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Doctors and providers who treat this condition

  

Pleural Effusion

The pleura is a smooth double membrane that surrounds the lungs and separates them from the chest wall. One side of the pleura attaches to the lung, the other to the chest wall. This membrane makes it easier for the chest to inflate and deflate as you breathe without rubbing against the ribs. There is normally a small amount of lubricating fluid between the pleural membranes (“pleural fluid”). 

A pleural effusion is when an excess amount of fluid collects in the space between the two pleural membranes (“pleural space”). As the amount of fluid increases, it begins to press on the lung, making it harder to take a full breath.

There are two types of pleural effusion:

  • Inflammatory—caused by a lung disease that irritates the pleura, such as pneumonia or lung cancer.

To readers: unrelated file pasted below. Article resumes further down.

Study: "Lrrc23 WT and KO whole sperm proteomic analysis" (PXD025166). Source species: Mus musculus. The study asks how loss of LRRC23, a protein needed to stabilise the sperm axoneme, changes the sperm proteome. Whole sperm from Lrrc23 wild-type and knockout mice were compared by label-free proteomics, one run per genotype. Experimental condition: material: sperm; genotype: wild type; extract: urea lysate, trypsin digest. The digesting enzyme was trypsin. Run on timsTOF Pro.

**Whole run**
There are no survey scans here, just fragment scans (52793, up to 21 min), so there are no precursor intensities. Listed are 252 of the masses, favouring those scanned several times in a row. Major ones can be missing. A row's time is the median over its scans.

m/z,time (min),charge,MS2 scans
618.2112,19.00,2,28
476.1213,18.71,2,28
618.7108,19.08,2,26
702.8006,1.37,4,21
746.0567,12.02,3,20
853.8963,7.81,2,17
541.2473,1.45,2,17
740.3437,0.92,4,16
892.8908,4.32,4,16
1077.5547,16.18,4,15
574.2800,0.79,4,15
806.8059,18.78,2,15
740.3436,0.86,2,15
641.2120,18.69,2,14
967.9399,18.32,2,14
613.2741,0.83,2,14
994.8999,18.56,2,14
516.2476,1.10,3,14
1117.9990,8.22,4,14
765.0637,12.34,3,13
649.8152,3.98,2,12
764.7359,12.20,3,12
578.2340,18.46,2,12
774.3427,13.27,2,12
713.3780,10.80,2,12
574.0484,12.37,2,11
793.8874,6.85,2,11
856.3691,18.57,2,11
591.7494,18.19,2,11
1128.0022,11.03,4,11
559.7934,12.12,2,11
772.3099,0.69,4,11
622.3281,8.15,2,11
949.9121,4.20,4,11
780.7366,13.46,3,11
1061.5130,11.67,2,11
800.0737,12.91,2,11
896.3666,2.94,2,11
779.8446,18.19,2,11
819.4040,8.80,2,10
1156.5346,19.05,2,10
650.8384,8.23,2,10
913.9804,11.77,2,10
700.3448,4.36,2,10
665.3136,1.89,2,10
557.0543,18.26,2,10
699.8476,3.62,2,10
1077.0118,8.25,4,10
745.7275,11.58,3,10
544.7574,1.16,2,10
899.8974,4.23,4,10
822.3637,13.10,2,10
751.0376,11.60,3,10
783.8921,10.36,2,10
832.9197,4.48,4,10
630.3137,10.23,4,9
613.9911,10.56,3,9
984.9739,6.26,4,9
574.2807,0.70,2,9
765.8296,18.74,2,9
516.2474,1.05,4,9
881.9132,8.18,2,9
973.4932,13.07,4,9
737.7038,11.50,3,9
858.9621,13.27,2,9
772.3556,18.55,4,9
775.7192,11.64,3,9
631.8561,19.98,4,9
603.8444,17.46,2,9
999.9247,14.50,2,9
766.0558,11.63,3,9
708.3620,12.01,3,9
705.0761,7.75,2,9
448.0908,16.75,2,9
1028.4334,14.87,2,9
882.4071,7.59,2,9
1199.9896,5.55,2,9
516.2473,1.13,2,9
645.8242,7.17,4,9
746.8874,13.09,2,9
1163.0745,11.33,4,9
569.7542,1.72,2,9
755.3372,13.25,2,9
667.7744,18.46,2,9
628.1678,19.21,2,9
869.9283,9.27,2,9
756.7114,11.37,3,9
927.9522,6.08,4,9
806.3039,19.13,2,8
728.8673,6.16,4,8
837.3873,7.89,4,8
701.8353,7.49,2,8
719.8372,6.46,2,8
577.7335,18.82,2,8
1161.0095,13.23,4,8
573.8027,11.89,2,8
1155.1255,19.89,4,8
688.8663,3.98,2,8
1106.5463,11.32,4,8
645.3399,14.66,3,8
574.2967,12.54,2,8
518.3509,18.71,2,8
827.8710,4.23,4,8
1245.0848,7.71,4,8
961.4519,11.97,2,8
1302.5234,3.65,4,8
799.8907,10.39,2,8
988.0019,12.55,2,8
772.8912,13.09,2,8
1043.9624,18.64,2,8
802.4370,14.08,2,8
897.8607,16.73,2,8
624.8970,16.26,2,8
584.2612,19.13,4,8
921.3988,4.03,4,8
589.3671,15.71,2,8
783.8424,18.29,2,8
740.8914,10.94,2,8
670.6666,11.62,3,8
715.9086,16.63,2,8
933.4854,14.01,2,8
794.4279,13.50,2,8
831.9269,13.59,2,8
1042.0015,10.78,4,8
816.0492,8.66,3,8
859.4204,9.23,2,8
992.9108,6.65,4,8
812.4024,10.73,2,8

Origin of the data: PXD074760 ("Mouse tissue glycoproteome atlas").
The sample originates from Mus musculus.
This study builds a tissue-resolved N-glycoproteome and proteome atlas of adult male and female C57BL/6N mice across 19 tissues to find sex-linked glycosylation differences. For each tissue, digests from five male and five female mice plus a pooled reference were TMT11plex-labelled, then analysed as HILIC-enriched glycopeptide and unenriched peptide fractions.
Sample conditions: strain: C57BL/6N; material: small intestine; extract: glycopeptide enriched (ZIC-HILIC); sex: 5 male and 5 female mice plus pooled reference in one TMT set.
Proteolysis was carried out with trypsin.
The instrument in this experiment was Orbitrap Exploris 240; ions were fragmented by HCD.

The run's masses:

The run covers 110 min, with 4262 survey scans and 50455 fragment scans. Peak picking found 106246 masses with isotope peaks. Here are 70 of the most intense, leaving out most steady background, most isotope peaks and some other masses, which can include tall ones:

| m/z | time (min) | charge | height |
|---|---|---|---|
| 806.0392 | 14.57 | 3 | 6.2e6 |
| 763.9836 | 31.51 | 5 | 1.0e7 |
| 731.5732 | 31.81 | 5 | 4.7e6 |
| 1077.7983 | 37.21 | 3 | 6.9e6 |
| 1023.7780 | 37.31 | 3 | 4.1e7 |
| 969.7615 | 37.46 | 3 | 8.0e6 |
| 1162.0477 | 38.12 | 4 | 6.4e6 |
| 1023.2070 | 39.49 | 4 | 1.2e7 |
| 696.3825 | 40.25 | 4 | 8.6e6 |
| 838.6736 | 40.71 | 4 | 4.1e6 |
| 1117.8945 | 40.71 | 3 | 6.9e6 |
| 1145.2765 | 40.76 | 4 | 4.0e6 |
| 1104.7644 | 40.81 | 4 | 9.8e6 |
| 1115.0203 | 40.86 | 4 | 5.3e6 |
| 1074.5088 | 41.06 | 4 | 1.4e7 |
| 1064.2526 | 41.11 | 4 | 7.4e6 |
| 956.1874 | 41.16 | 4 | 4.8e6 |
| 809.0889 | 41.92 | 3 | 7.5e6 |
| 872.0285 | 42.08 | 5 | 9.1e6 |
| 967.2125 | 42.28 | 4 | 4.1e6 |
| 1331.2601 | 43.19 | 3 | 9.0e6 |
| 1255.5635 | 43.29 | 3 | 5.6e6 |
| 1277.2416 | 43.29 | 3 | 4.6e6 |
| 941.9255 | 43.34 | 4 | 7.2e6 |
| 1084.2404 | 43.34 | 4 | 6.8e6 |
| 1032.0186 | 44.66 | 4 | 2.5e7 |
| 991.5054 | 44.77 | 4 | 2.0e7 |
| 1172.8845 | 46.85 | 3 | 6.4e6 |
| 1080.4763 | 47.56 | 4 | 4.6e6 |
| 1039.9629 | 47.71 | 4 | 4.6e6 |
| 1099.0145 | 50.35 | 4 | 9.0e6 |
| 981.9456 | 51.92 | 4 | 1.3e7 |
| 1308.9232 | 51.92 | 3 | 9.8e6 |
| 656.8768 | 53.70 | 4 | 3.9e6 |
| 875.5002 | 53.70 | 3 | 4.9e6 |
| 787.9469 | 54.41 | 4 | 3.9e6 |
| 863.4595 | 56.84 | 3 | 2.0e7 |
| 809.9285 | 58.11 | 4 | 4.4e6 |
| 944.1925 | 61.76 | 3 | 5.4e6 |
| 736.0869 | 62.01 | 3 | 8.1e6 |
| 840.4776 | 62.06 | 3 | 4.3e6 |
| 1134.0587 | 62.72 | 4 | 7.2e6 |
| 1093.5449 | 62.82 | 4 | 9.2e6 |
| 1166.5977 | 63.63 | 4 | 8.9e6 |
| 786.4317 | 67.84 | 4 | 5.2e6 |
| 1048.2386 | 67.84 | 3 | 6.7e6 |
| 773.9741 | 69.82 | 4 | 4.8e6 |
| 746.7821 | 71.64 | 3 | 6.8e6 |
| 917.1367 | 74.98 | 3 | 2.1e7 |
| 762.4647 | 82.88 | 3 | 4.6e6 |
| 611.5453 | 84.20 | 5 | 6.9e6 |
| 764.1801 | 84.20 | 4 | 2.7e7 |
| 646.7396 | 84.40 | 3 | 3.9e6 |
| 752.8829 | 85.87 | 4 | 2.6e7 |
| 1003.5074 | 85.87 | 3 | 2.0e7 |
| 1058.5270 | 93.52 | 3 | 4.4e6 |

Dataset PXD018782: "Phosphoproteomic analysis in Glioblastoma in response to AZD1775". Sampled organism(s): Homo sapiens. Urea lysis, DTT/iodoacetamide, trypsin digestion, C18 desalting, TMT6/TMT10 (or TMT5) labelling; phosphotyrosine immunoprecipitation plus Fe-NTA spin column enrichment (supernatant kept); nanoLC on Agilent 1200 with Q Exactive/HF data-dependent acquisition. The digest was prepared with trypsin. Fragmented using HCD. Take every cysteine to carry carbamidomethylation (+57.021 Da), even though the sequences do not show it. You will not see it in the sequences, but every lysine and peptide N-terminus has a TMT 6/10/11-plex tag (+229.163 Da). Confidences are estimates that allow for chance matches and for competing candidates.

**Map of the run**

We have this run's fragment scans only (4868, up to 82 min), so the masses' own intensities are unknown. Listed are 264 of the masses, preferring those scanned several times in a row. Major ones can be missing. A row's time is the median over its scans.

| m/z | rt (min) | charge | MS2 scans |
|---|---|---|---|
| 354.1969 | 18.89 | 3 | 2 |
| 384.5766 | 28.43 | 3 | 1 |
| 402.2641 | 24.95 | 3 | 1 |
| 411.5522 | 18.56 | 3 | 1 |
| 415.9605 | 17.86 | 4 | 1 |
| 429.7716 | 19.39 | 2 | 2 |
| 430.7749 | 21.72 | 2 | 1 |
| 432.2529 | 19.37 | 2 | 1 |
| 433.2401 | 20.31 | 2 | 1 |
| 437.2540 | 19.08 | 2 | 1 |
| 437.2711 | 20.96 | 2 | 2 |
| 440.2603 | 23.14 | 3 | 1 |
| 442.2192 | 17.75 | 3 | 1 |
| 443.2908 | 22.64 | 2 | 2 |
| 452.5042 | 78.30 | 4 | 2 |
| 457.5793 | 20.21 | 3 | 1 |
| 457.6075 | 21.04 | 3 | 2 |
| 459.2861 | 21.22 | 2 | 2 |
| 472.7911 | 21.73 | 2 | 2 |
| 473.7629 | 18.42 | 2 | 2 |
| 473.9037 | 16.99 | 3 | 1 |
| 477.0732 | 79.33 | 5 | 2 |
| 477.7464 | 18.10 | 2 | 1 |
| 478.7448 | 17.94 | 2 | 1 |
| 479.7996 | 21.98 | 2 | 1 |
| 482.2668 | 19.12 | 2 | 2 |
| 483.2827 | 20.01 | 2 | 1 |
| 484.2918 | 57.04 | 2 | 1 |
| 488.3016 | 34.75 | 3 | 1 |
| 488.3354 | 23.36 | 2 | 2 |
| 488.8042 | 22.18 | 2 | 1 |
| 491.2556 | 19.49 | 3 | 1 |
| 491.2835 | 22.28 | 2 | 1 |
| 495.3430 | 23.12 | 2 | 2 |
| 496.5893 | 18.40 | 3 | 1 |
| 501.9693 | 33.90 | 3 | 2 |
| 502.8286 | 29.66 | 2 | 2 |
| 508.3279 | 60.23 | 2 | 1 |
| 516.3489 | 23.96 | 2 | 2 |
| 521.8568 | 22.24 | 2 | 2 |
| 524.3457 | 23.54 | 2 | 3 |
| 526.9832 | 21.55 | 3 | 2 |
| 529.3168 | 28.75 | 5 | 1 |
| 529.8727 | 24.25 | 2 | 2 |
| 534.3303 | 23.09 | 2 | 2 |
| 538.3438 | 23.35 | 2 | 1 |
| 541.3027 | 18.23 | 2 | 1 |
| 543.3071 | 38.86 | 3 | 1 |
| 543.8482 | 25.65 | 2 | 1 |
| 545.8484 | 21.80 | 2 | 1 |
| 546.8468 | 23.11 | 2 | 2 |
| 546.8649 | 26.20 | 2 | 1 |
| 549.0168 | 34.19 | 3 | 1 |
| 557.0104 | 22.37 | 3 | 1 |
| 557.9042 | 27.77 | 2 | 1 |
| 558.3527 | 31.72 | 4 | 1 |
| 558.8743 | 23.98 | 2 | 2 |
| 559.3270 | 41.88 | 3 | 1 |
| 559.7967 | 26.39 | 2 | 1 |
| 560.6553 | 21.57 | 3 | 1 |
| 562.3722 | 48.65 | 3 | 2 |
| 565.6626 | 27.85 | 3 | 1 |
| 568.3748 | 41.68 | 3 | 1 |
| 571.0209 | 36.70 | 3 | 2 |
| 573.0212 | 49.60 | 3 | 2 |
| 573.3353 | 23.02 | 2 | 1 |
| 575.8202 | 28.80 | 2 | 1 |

• Non-inflammatory—caused by abnormal fluid pressures inside the lungs, such as congestive heart failure (also called “CHF,” where excess fluid collects inside the lung tissues due to a weakened heart muscle, then leaks into the pleural space).

Pleural effusion may cause any of the following symptoms:

  • Shortness of breath

  • Rapid breathing

  • Cough or hiccups

  • Sharp chest pain that hurts more with coughing or deep breathing

A small pleural effusion may cause no symptoms at all. 

Treatment will be directed at the cause of the pleural effusion. If you are having a lot of trouble breathing, a thoracentesis procedure may be performed to remove the fluid from the pleural space. This usually gives immediate relief, although the fluid may gradually return. 

Home Care:

  1. Exertion may make your symptoms worse, so rest until you are feeling better.

  2. If medicines were prescribed to treat the underlying cause of the pleural effusion, take these exactly as directed.

Follow Up

with your doctor or as advised by our staff.

Return Promptly

or contact your doctor if any of the following occur:

  • Increasing shortness of breath

  • Increasing chest pain

  • Coughing up blood

  • Weakness, dizziness, or fainting

  • Fever over 100.4ºF (38.0ºC)

 

 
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